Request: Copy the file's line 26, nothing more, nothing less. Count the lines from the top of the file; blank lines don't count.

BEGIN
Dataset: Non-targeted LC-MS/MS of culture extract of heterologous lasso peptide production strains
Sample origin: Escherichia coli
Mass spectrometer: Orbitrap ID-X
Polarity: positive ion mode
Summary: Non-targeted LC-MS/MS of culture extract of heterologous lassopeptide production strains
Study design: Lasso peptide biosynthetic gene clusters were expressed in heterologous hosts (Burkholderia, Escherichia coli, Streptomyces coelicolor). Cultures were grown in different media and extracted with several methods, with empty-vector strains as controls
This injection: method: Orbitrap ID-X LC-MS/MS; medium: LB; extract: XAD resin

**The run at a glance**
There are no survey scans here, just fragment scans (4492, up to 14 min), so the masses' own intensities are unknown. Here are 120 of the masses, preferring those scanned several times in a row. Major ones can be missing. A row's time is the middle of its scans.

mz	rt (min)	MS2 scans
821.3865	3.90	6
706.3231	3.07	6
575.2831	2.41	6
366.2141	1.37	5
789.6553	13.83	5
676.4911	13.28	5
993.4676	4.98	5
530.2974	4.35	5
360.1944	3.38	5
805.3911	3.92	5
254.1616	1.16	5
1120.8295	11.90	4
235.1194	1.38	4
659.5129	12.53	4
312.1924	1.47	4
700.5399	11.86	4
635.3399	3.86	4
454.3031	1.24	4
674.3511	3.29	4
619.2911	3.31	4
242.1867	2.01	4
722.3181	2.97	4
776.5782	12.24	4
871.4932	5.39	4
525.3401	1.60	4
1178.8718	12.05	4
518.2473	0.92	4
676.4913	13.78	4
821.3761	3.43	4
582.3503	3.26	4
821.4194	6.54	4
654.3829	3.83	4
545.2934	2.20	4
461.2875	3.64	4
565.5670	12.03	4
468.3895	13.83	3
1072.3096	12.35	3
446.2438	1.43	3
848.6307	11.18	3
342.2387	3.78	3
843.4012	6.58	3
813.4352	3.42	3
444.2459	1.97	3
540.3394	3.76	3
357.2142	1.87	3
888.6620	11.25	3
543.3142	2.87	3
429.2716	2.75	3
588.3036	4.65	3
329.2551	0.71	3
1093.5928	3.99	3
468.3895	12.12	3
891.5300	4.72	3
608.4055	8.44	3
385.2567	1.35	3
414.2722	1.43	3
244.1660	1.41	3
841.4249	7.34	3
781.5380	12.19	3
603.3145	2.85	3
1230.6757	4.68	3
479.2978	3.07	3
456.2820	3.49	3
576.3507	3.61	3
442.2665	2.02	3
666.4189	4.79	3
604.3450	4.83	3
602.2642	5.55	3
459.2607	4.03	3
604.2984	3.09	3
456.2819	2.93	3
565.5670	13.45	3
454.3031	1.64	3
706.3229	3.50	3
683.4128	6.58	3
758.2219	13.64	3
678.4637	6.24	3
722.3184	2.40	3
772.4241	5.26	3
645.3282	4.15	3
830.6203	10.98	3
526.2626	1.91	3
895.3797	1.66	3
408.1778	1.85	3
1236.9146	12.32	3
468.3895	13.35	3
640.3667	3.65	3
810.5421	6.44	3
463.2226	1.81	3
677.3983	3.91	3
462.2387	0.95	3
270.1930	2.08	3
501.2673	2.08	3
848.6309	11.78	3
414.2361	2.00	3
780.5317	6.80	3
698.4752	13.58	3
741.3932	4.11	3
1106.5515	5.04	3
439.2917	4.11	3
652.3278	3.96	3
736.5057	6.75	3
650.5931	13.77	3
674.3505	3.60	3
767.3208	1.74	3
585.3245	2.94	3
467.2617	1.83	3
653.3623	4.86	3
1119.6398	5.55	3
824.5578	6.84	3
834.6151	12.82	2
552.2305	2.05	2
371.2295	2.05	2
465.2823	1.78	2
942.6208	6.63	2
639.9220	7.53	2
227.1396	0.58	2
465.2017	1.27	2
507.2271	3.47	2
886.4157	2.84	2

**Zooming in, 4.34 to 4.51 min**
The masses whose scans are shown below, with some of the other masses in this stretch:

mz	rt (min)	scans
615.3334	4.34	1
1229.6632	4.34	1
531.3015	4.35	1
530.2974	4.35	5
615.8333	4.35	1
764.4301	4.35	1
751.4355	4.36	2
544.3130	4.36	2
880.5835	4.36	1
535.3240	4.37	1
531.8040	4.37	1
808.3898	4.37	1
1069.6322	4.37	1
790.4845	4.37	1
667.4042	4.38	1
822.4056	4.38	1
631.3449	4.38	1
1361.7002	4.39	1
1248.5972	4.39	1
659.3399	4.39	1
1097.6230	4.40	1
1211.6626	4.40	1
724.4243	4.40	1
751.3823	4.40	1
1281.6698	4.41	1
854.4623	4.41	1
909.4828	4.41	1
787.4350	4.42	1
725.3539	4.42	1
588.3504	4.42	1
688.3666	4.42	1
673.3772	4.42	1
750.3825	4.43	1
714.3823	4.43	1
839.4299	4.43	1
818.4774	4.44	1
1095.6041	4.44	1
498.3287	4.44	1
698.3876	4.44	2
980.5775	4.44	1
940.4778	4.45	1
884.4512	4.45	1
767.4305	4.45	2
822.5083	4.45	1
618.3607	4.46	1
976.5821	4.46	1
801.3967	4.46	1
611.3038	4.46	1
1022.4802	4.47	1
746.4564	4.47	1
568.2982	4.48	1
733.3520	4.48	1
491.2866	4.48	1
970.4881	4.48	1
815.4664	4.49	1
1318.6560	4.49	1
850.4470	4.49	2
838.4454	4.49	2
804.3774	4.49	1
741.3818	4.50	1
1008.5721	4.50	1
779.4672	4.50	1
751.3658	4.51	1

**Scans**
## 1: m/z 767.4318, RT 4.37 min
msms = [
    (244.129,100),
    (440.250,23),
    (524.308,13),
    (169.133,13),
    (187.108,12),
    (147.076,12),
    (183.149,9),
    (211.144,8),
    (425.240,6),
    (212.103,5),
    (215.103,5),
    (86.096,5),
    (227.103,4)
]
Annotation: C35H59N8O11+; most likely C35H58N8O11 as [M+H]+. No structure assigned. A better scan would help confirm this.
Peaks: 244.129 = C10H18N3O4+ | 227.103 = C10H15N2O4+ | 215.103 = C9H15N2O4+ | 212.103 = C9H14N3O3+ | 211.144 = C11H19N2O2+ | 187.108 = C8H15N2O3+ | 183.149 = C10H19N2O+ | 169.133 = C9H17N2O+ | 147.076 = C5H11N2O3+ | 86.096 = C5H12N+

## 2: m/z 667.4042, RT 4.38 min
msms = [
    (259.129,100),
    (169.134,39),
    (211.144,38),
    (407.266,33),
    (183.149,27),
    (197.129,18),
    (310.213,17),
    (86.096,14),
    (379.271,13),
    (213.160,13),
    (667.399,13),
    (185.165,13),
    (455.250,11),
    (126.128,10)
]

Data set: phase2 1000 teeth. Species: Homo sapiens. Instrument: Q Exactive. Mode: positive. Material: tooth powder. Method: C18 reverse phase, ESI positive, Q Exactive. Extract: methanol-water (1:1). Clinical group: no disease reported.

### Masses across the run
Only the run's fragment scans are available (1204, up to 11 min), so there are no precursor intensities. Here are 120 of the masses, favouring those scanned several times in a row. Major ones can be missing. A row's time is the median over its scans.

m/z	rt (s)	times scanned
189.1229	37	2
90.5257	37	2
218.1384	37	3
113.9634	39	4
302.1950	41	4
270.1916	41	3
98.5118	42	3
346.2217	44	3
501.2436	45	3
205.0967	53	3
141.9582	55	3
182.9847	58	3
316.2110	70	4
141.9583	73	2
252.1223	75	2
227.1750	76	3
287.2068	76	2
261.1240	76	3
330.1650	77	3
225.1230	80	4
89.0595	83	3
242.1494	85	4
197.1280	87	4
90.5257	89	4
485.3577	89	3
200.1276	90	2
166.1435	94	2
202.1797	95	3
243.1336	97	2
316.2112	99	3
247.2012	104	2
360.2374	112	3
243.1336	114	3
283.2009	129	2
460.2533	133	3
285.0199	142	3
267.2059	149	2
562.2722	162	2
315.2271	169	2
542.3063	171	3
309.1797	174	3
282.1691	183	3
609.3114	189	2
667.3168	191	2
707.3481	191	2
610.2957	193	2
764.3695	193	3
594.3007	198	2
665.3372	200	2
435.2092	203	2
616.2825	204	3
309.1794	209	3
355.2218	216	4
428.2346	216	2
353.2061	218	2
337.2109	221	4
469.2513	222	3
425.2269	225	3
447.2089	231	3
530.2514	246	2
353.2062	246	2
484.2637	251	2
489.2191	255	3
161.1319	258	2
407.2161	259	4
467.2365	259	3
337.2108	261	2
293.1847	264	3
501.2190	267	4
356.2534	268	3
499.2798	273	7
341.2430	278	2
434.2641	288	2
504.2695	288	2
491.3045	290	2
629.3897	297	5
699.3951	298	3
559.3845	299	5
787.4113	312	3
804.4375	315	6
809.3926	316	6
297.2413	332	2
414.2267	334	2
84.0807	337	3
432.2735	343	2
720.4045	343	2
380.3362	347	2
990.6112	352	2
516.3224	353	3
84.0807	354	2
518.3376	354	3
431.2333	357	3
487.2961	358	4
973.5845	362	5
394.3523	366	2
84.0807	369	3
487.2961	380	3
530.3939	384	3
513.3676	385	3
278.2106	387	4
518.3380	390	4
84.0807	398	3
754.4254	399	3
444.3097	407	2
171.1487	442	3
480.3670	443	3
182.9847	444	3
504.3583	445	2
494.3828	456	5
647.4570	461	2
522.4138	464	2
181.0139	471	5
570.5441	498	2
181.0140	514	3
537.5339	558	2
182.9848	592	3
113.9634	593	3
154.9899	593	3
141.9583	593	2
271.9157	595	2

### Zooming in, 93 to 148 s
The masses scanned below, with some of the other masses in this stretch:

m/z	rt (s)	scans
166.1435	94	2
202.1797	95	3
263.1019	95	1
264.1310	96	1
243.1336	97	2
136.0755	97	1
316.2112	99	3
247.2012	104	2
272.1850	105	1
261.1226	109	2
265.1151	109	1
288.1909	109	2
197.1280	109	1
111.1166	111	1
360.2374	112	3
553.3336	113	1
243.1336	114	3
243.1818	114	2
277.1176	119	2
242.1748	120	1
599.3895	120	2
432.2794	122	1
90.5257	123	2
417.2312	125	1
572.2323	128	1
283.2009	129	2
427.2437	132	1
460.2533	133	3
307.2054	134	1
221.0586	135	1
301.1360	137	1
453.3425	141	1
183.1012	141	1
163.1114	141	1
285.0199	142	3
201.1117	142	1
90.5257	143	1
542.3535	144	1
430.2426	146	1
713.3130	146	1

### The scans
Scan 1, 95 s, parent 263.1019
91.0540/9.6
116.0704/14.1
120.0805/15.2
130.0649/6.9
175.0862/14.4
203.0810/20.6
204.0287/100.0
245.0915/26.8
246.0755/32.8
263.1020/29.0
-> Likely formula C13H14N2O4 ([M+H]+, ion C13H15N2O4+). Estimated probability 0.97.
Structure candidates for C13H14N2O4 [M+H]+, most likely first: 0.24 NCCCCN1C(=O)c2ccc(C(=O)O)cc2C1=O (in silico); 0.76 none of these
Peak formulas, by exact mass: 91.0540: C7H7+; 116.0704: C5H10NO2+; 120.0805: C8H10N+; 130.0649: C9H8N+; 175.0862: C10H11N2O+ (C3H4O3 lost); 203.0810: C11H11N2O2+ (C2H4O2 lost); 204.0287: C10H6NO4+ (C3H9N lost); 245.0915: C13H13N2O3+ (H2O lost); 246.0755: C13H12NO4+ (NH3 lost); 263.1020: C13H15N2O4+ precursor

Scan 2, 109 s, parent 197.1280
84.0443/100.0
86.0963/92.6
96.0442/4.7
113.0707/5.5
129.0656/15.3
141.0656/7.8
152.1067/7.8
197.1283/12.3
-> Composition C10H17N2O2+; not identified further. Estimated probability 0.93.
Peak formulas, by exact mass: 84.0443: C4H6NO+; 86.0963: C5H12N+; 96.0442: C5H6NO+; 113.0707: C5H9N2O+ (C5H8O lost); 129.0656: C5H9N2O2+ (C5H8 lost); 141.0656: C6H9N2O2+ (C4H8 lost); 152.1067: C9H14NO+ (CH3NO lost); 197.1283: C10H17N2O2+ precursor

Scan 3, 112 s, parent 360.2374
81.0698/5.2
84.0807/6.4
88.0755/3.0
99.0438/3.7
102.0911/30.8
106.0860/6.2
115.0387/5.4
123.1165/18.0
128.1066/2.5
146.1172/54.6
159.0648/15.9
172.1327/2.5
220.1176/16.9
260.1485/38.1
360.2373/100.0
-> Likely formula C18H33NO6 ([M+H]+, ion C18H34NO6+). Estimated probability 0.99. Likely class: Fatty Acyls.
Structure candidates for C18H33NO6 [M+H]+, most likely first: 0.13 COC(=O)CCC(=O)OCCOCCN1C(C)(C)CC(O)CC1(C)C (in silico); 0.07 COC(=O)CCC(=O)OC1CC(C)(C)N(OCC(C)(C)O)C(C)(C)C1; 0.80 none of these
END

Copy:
700.5399	11.86	4